Despite Lockdown restrictions and post-Brexit trade disruption, February saw the UK economy grow by 0.4%, according to the ONS. Although not quite a boom, this minor growth in economic output is an important foundation for the months to come, and brings ever increasing optimism that the reopening of the economy through April will bring with it an even better performance. “We’re looking for a 4-5 per cent bounce in GDP in the second quarter,” said James Smith, economist at ING.
February’s improvement from January’s slump was in large part due to the construction sector, which increased by 1.6% thanks to both new work and repair and maintenance on existing rooms and structures. Lockdown has both provided an opportunity for home improvements, as well as new challenges for the building sector as it adapts to Pandemic restrictions and safety requirements, although Ben Dyer, CEO of Powered Now, added that “restrictions seemed to have had a negligible impact on the construction sector so far.”
As of September, Santander estimated that three in five (61%) of homeowners carried out a DIY or renovation project during lockdown. To add to the economic activity caused by these home improvements, Powered Now CEO also noted that “the Stamp Duty extension has been a house building bonanza, so growth in the industry is no surprise”.
Now shoppers can visit their local high streets, it is hoped that the construction sector can pass the torch to the retail and hospitality sectors in driving Britain’s GDP growth. Research by Cornerstone Tax, a property tax firm working with small businesses, illustrates this highly positive consumer sentiment – with 53% of the UK wanting to spend their money at local, independent stores. 13% even want to start their own business. This is backed by PwC, which charts the highest consumer confidence since their records began. At +8, it is an incredible 34 points higher than at the start of the pandemic
This shows that through the restrictions we have all faced, our tastes have changed. It seems the British public want not just to shop physically, but also want to shop at more specialist and independent stores, hinting at a shift in sentiments. We are now more sympathetic and supportive towards independent stores that are part of a community, rather than part of a corporate chain, and the intrepid entrepreneurs behind them that have survived so far through the Lockdowns.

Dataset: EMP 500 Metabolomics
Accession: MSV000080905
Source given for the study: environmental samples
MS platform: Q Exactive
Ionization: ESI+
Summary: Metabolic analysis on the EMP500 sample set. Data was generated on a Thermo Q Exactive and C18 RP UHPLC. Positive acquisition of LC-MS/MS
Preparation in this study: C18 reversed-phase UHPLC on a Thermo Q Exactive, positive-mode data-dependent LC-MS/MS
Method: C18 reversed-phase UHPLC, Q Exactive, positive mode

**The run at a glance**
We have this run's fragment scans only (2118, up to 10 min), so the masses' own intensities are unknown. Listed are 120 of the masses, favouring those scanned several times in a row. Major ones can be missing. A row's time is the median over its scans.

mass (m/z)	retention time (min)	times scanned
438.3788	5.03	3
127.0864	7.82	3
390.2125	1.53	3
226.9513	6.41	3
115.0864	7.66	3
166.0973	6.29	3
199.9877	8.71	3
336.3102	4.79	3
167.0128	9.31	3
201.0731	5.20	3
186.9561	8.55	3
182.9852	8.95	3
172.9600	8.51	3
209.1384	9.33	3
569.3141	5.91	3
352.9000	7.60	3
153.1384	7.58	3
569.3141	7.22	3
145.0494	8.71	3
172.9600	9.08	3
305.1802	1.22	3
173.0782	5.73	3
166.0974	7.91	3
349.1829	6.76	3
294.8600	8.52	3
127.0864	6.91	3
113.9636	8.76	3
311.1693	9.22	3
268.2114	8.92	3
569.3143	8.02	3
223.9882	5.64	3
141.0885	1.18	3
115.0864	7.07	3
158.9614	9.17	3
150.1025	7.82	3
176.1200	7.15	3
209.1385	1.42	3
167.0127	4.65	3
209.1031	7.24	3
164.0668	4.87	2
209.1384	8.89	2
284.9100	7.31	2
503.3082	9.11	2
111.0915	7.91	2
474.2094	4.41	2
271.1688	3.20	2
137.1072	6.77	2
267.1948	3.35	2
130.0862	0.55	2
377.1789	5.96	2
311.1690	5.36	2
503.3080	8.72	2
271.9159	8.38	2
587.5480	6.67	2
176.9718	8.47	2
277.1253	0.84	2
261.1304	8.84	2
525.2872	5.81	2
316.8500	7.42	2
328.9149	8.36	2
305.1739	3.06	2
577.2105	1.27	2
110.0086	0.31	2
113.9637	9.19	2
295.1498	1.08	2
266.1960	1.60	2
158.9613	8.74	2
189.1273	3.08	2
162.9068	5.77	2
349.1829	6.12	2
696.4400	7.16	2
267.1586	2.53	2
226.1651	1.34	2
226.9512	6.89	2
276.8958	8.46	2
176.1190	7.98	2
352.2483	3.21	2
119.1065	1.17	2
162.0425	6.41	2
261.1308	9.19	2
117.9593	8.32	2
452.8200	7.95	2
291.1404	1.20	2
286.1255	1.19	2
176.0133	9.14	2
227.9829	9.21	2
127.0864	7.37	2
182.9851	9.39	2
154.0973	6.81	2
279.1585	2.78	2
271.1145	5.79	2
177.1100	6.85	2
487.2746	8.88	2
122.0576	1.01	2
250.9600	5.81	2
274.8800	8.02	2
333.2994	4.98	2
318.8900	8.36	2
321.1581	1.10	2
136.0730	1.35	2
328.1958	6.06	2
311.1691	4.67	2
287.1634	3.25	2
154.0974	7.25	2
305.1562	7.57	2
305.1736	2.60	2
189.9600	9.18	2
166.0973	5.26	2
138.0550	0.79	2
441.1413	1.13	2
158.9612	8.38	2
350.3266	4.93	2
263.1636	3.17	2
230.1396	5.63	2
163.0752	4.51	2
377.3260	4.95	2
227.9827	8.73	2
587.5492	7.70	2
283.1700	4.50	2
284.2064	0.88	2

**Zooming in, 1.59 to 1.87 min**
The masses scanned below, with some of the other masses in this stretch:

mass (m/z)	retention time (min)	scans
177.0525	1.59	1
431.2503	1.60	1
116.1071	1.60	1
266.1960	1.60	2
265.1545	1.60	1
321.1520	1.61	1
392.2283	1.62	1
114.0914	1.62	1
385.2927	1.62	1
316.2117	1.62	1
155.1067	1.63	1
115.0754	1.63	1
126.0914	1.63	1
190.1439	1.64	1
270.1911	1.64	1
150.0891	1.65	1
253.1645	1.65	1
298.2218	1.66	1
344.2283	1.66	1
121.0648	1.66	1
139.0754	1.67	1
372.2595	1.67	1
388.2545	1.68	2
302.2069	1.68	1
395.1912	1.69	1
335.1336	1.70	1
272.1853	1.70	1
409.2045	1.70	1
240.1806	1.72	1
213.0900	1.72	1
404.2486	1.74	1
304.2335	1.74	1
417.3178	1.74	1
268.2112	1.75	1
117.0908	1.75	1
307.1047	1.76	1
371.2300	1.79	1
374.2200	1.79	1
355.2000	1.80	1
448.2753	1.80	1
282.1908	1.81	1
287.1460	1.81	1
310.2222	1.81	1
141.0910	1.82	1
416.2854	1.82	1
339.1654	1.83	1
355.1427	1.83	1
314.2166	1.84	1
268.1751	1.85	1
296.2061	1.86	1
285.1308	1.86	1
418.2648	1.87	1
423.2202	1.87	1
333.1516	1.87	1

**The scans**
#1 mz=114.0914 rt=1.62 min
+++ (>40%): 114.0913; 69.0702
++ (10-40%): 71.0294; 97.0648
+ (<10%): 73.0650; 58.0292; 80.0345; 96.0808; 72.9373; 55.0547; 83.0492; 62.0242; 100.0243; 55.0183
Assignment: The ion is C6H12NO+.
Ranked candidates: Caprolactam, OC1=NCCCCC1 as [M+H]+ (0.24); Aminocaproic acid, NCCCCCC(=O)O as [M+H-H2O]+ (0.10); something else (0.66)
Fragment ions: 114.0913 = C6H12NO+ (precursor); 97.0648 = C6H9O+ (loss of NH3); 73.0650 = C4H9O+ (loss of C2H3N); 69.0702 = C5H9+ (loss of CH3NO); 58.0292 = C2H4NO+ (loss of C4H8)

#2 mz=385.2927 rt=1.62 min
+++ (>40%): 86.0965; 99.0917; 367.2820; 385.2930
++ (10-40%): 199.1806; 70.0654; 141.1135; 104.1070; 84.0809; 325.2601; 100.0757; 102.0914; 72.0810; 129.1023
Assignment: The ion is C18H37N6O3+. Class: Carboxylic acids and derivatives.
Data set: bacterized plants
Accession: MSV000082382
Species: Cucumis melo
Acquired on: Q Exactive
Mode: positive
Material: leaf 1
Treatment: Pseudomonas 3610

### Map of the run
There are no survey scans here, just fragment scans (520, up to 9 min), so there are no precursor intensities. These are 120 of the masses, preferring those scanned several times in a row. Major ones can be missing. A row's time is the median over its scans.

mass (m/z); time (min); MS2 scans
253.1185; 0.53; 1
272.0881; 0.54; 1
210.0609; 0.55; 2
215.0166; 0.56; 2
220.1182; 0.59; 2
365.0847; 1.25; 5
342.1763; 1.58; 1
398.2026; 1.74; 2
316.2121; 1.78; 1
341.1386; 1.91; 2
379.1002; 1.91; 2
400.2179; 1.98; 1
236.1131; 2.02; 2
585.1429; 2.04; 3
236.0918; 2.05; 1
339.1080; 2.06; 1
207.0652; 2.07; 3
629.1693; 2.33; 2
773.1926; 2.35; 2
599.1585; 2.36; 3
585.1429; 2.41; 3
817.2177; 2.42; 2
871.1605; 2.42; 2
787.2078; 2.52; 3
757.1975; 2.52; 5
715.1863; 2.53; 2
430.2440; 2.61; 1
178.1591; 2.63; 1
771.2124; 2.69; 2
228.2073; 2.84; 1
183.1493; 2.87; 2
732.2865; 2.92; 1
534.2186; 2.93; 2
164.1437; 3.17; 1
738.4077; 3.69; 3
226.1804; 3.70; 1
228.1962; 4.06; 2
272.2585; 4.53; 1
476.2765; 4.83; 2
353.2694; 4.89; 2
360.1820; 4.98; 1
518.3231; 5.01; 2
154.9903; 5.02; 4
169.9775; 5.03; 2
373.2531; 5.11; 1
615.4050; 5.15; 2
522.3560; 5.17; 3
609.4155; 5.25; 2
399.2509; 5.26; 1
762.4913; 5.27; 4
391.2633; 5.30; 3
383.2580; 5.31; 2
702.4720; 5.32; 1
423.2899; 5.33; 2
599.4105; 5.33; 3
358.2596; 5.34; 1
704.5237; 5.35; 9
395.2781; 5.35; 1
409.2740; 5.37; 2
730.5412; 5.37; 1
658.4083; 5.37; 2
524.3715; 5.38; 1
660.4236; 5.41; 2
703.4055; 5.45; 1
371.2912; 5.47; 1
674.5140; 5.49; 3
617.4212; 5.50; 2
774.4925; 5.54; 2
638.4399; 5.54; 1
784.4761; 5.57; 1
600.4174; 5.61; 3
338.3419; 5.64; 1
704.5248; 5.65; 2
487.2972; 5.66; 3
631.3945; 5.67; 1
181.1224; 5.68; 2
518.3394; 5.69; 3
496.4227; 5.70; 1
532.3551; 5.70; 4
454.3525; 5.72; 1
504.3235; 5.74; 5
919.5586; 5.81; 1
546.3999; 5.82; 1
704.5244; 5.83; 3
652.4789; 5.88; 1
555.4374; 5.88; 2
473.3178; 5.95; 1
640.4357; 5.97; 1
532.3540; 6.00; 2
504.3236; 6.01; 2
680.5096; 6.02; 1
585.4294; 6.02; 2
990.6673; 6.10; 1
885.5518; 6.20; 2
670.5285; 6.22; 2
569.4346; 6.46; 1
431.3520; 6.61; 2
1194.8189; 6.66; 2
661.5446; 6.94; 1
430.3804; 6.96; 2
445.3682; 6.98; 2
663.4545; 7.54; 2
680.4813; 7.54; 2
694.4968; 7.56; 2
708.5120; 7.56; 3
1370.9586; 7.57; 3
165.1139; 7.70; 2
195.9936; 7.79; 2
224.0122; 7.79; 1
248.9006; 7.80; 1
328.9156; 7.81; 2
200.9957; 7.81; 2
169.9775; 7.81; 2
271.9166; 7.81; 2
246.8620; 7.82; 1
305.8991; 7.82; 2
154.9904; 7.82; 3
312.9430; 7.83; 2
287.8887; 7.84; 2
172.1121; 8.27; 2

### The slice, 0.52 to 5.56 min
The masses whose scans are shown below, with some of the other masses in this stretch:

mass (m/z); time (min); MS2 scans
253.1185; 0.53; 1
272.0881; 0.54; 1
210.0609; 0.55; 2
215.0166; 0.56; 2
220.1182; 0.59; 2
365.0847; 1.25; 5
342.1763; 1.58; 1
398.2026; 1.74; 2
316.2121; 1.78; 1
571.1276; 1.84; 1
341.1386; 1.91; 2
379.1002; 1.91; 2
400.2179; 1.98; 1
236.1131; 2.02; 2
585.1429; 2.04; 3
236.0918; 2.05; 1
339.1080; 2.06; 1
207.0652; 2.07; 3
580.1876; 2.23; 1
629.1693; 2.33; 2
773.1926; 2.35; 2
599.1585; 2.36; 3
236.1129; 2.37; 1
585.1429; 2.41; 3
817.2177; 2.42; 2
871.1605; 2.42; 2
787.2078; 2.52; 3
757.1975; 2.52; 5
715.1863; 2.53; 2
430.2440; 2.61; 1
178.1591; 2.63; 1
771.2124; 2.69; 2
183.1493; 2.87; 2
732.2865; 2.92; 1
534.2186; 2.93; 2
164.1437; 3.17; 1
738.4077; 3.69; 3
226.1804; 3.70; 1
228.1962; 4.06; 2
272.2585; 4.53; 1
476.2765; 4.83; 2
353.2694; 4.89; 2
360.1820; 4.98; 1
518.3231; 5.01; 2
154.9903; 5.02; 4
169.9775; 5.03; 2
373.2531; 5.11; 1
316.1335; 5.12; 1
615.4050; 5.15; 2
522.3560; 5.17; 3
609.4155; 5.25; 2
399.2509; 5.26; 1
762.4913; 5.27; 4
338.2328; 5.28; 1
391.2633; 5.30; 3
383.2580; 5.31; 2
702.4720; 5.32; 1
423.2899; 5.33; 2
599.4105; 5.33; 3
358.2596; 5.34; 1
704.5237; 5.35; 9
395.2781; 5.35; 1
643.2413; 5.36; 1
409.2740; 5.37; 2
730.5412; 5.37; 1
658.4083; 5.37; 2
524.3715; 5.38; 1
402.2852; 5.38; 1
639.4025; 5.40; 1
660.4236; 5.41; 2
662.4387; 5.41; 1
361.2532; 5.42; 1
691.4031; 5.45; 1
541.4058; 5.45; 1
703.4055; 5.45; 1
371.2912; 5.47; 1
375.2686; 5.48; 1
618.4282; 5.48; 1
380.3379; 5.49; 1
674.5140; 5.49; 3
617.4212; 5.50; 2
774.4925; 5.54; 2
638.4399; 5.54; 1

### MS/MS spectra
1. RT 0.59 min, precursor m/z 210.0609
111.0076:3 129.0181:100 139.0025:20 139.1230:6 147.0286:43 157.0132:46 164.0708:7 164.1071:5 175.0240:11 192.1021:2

We have also seen a trend of deurbanisation in the UK – as people leave major cities to look for cheaper properties, rent and more living space now they can work from home. This has obviously effected house prices, with rural areas seeing the biggest rise and inversely London prices falling. However, it has also distributed more consumers throughout more of the UK, which means more spenders and saving stimulating economic activity throughout more of the UK, and crucially, to regions that have long needed it.
Discussions around saving the high street are nothing new, and have been a part of the British political landscape for years, cropping up at particular moments of difficulty such as the 2008 recession, and now the Pandemic. It is not just good news for the traders themselves, or the shoppers who get to experience something more special, but also the economy as a whole. SMEs account for two thirds of employment, and half of national GDP; meaning this new focus on the high street is good news for everyone.
David Hannah, principal consultant at Cornerstone Tax, discusses the optimism felt by business leaders in the UK:
“It has been a tough year for many, but the light is truly at the end of the tunnel for a nation of shopkeepers who can finally serve the public. The 12th April was a vital first step towards reopening the economy safely, and it has come just in time for many – particularly the hospitality and physical retail sectors that have struggled so much through various restrictions on economic life.
The news that the economy grew in February, even if only marginally, is welcome news for business leaders throughout the UK. This growth is only expected to go one way: up. If the UK can keep infections low, and the vaccine rollout continues uninterrupted, April should be a month of elation as pounds head to the high street.”